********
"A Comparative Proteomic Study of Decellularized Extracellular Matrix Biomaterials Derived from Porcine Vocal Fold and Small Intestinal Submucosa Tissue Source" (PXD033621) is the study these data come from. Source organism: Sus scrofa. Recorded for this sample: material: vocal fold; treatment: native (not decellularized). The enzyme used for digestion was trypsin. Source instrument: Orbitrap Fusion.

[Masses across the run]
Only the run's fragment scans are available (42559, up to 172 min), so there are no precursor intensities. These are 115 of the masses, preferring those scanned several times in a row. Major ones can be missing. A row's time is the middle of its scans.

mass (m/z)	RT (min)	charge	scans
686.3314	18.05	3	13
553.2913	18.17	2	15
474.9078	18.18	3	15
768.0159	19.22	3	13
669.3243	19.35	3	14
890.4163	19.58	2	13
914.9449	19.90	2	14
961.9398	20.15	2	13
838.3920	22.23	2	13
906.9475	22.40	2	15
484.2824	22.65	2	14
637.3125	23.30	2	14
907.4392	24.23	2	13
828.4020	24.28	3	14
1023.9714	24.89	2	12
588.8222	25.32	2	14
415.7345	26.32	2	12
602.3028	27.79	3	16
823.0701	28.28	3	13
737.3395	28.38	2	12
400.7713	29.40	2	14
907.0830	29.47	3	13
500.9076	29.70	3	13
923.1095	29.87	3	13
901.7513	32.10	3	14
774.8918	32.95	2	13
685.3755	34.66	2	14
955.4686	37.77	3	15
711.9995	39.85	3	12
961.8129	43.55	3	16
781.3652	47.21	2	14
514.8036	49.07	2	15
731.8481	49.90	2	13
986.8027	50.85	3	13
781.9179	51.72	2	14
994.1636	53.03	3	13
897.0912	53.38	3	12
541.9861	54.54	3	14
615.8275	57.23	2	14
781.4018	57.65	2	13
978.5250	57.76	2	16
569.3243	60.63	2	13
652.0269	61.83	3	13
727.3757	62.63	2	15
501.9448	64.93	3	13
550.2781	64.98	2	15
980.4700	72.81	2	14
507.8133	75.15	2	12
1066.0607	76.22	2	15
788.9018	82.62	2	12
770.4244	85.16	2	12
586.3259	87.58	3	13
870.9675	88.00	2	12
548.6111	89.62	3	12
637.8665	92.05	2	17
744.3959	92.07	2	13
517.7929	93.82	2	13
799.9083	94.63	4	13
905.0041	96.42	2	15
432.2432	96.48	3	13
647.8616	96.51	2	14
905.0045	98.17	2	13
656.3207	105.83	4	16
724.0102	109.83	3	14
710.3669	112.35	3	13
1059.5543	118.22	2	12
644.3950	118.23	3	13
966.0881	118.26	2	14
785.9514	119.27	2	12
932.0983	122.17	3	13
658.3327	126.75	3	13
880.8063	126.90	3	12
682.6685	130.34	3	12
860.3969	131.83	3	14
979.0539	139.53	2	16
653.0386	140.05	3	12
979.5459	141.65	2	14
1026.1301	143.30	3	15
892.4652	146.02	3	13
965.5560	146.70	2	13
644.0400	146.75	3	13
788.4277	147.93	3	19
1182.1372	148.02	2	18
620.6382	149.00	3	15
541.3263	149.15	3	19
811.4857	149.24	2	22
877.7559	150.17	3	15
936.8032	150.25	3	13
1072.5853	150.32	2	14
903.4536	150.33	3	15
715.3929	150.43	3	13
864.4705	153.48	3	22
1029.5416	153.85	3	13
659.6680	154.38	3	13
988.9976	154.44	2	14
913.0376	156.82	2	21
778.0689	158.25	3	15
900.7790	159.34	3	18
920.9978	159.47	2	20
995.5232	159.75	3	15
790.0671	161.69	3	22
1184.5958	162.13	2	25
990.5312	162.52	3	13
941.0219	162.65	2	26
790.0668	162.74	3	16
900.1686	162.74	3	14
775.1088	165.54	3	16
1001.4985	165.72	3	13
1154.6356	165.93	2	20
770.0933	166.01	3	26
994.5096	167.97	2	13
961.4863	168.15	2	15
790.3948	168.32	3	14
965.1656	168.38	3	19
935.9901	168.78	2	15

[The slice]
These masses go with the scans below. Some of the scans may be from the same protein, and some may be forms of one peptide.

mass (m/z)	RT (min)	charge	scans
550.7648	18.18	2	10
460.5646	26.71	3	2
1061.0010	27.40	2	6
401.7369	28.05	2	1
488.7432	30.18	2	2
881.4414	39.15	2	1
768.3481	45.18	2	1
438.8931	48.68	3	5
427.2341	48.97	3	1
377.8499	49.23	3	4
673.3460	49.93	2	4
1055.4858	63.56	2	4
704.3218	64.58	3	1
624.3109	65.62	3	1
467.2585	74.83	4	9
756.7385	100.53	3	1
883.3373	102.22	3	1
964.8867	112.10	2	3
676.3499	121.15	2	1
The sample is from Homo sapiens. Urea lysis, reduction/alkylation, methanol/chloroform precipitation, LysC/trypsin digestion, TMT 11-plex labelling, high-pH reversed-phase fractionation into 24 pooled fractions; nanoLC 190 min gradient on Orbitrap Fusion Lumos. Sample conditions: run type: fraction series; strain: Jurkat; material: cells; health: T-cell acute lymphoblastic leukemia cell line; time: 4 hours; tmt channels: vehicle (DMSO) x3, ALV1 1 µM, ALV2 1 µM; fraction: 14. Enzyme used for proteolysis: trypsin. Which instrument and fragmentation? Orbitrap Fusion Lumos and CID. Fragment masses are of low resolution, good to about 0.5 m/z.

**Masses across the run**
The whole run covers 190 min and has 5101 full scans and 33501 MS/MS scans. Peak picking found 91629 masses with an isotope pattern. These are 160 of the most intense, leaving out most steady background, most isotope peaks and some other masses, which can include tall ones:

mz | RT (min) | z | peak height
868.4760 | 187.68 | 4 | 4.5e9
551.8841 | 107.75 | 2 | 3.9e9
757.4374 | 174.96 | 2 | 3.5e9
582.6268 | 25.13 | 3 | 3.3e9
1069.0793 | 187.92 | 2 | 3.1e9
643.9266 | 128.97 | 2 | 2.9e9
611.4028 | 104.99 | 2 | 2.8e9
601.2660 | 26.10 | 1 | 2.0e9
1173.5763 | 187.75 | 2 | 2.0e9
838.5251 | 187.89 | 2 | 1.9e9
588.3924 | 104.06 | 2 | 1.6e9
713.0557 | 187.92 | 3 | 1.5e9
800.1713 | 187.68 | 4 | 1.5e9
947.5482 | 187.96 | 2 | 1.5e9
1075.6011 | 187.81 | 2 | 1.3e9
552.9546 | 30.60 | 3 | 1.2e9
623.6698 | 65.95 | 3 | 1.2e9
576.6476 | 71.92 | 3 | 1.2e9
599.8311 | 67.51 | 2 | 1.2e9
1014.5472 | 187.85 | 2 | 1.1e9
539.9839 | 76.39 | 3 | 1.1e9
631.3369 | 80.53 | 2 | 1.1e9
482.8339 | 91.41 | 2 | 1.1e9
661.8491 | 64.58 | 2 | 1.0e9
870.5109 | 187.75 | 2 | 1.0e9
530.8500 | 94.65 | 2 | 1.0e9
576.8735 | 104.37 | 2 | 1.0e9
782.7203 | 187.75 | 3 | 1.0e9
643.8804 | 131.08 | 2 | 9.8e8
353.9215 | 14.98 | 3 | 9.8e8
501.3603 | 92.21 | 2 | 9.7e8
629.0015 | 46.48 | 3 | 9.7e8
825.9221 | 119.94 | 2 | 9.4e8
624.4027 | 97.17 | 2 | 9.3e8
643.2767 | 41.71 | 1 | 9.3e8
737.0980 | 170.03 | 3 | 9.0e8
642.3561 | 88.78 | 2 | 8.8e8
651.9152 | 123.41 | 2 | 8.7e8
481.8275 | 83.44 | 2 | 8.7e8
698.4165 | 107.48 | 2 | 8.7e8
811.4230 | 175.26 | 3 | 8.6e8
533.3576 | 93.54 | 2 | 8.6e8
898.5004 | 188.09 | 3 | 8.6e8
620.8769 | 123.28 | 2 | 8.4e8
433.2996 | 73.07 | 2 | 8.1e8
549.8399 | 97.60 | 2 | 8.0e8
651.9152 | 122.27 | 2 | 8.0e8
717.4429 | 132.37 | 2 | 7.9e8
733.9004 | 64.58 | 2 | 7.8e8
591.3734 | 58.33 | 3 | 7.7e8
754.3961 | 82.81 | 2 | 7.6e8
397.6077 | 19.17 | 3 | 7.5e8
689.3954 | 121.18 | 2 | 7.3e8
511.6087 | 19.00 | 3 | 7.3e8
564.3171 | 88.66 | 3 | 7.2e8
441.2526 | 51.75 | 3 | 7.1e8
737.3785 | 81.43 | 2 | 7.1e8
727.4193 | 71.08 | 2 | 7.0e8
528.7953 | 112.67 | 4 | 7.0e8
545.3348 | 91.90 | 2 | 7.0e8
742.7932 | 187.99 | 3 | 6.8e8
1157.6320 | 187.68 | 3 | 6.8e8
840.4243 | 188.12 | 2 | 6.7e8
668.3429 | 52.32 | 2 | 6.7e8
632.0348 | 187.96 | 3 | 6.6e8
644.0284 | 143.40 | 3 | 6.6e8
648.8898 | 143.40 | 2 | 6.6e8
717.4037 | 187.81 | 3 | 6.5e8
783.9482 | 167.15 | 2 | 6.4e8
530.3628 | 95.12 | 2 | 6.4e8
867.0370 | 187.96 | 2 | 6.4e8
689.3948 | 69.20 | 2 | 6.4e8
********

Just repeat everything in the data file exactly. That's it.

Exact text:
"A Comparative Proteomic Study of Decellularized Extracellular Matrix Biomaterials Derived from Porcine Vocal Fold and Small Intestinal Submucosa Tissue Source" (PXD033621) is the study these data come from. Source organism: Sus scrofa. Recorded for this sample: material: vocal fold; treatment: native (not decellularized). The enzyme used for digestion was trypsin. Source instrument: Orbitrap Fusion.

[Masses across the run]
Only the run's fragment scans are available (42559, up to 172 min), so there are no precursor intensities. These are 115 of the masses, preferring those scanned several times in a row. Major ones can be missing. A row's time is the middle of its scans.

mass (m/z)	RT (min)	charge	scans
686.3314	18.05	3	13
553.2913	18.17	2	15
474.9078	18.18	3	15
768.0159	19.22	3	13
669.3243	19.35	3	14
890.4163	19.58	2	13
914.9449	19.90	2	14
961.9398	20.15	2	13
838.3920	22.23	2	13
906.9475	22.40	2	15
484.2824	22.65	2	14
637.3125	23.30	2	14
907.4392	24.23	2	13
828.4020	24.28	3	14
1023.9714	24.89	2	12
588.8222	25.32	2	14
415.7345	26.32	2	12
602.3028	27.79	3	16
823.0701	28.28	3	13
737.3395	28.38	2	12
400.7713	29.40	2	14
907.0830	29.47	3	13
500.9076	29.70	3	13
923.1095	29.87	3	13
901.7513	32.10	3	14
774.8918	32.95	2	13
685.3755	34.66	2	14
955.4686	37.77	3	15
711.9995	39.85	3	12
961.8129	43.55	3	16
781.3652	47.21	2	14
514.8036	49.07	2	15
731.8481	49.90	2	13
986.8027	50.85	3	13
781.9179	51.72	2	14
994.1636	53.03	3	13
897.0912	53.38	3	12
541.9861	54.54	3	14
615.8275	57.23	2	14
781.4018	57.65	2	13
978.5250	57.76	2	16
569.3243	60.63	2	13
652.0269	61.83	3	13
727.3757	62.63	2	15
501.9448	64.93	3	13
550.2781	64.98	2	15
980.4700	72.81	2	14
507.8133	75.15	2	12
1066.0607	76.22	2	15
788.9018	82.62	2	12
770.4244	85.16	2	12
586.3259	87.58	3	13
870.9675	88.00	2	12
548.6111	89.62	3	12
637.8665	92.05	2	17
744.3959	92.07	2	13
517.7929	93.82	2	13
799.9083	94.63	4	13
905.0041	96.42	2	15
432.2432	96.48	3	13
647.8616	96.51	2	14
905.0045	98.17	2	13
656.3207	105.83	4	16
724.0102	109.83	3	14
710.3669	112.35	3	13
1059.5543	118.22	2	12
644.3950	118.23	3	13
966.0881	118.26	2	14
785.9514	119.27	2	12
932.0983	122.17	3	13
658.3327	126.75	3	13
880.8063	126.90	3	12
682.6685	130.34	3	12
860.3969	131.83	3	14
979.0539	139.53	2	16
653.0386	140.05	3	12
979.5459	141.65	2	14
1026.1301	143.30	3	15
892.4652	146.02	3	13
965.5560	146.70	2	13
644.0400	146.75	3	13
788.4277	147.93	3	19
1182.1372	148.02	2	18
620.6382	149.00	3	15
541.3263	149.15	3	19
811.4857	149.24	2	22
877.7559	150.17	3	15
936.8032	150.25	3	13
1072.5853	150.32	2	14
903.4536	150.33	3	15
715.3929	150.43	3	13
864.4705	153.48	3	22
1029.5416	153.85	3	13
659.6680	154.38	3	13
988.9976	154.44	2	14
913.0376	156.82	2	21
778.0689	158.25	3	15
900.7790	159.34	3	18
920.9978	159.47	2	20
995.5232	159.75	3	15
790.0671	161.69	3	22
1184.5958	162.13	2	25
990.5312	162.52	3	13
941.0219	162.65	2	26
790.0668	162.74	3	16
900.1686	162.74	3	14
775.1088	165.54	3	16
1001.4985	165.72	3	13
1154.6356	165.93	2	20
770.0933	166.01	3	26
994.5096	167.97	2	13
961.4863	168.15	2	15
790.3948	168.32	3	14
965.1656	168.38	3	19
935.9901	168.78	2	15

[The slice]
These masses go with the scans below. Some of the scans may be from the same protein, and some may be forms of one peptide.

mass (m/z)	RT (min)	charge	scans
550.7648	18.18	2	10
460.5646	26.71	3	2
1061.0010	27.40	2	6
401.7369	28.05	2	1
488.7432	30.18	2	2
881.4414	39.15	2	1
768.3481	45.18	2	1
438.8931	48.68	3	5
427.2341	48.97	3	1
377.8499	49.23	3	4
673.3460	49.93	2	4
1055.4858	63.56	2	4
704.3218	64.58	3	1
624.3109	65.62	3	1
467.2585	74.83	4	9
756.7385	100.53	3	1
883.3373	102.22	3	1
964.8867	112.10	2	3
676.3499	121.15	2	1
The sample is from Homo sapiens. Urea lysis, reduction/alkylation, methanol/chloroform precipitation, LysC/trypsin digestion, TMT 11-plex labelling, high-pH reversed-phase fractionation into 24 pooled fractions; nanoLC 190 min gradient on Orbitrap Fusion Lumos. Sample conditions: run type: fraction series; strain: Jurkat; material: cells; health: T-cell acute lymphoblastic leukemia cell line; time: 4 hours; tmt channels: vehicle (DMSO) x3, ALV1 1 µM, ALV2 1 µM; fraction: 14. Enzyme used for proteolysis: trypsin. Which instrument and fragmentation? Orbitrap Fusion Lumos and CID. Fragment masses are of low resolution, good to about 0.5 m/z.

**Masses across the run**
The whole run covers 190 min and has 5101 full scans and 33501 MS/MS scans. Peak picking found 91629 masses with an isotope pattern. These are 160 of the most intense, leaving out most steady background, most isotope peaks and some other masses, which can include tall ones:

mz | RT (min) | z | peak height
868.4760 | 187.68 | 4 | 4.5e9
551.8841 | 107.75 | 2 | 3.9e9
757.4374 | 174.96 | 2 | 3.5e9
582.6268 | 25.13 | 3 | 3.3e9
1069.0793 | 187.92 | 2 | 3.1e9
643.9266 | 128.97 | 2 | 2.9e9
611.4028 | 104.99 | 2 | 2.8e9
601.2660 | 26.10 | 1 | 2.0e9
1173.5763 | 187.75 | 2 | 2.0e9
838.5251 | 187.89 | 2 | 1.9e9
588.3924 | 104.06 | 2 | 1.6e9
713.0557 | 187.92 | 3 | 1.5e9
800.1713 | 187.68 | 4 | 1.5e9
947.5482 | 187.96 | 2 | 1.5e9
1075.6011 | 187.81 | 2 | 1.3e9
552.9546 | 30.60 | 3 | 1.2e9
623.6698 | 65.95 | 3 | 1.2e9
576.6476 | 71.92 | 3 | 1.2e9
599.8311 | 67.51 | 2 | 1.2e9
1014.5472 | 187.85 | 2 | 1.1e9
539.9839 | 76.39 | 3 | 1.1e9
631.3369 | 80.53 | 2 | 1.1e9
482.8339 | 91.41 | 2 | 1.1e9
661.8491 | 64.58 | 2 | 1.0e9
870.5109 | 187.75 | 2 | 1.0e9
530.8500 | 94.65 | 2 | 1.0e9
576.8735 | 104.37 | 2 | 1.0e9
782.7203 | 187.75 | 3 | 1.0e9
643.8804 | 131.08 | 2 | 9.8e8
353.9215 | 14.98 | 3 | 9.8e8
501.3603 | 92.21 | 2 | 9.7e8
629.0015 | 46.48 | 3 | 9.7e8
825.9221 | 119.94 | 2 | 9.4e8
624.4027 | 97.17 | 2 | 9.3e8
643.2767 | 41.71 | 1 | 9.3e8
737.0980 | 170.03 | 3 | 9.0e8
642.3561 | 88.78 | 2 | 8.8e8
651.9152 | 123.41 | 2 | 8.7e8
481.8275 | 83.44 | 2 | 8.7e8
698.4165 | 107.48 | 2 | 8.7e8
811.4230 | 175.26 | 3 | 8.6e8
533.3576 | 93.54 | 2 | 8.6e8
898.5004 | 188.09 | 3 | 8.6e8
620.8769 | 123.28 | 2 | 8.4e8
433.2996 | 73.07 | 2 | 8.1e8
549.8399 | 97.60 | 2 | 8.0e8
651.9152 | 122.27 | 2 | 8.0e8
717.4429 | 132.37 | 2 | 7.9e8
733.9004 | 64.58 | 2 | 7.8e8
591.3734 | 58.33 | 3 | 7.7e8
754.3961 | 82.81 | 2 | 7.6e8
397.6077 | 19.17 | 3 | 7.5e8
689.3954 | 121.18 | 2 | 7.3e8
511.6087 | 19.00 | 3 | 7.3e8
564.3171 | 88.66 | 3 | 7.2e8
441.2526 | 51.75 | 3 | 7.1e8
737.3785 | 81.43 | 2 | 7.1e8
727.4193 | 71.08 | 2 | 7.0e8
528.7953 | 112.67 | 4 | 7.0e8
545.3348 | 91.90 | 2 | 7.0e8
742.7932 | 187.99 | 3 | 6.8e8
1157.6320 | 187.68 | 3 | 6.8e8
840.4243 | 188.12 | 2 | 6.7e8
668.3429 | 52.32 | 2 | 6.7e8
632.0348 | 187.96 | 3 | 6.6e8
644.0284 | 143.40 | 3 | 6.6e8
648.8898 | 143.40 | 2 | 6.6e8
717.4037 | 187.81 | 3 | 6.5e8
783.9482 | 167.15 | 2 | 6.4e8
530.3628 | 95.12 | 2 | 6.4e8
867.0370 | 187.96 | 2 | 6.4e8
689.3948 | 69.20 | 2 | 6.4e8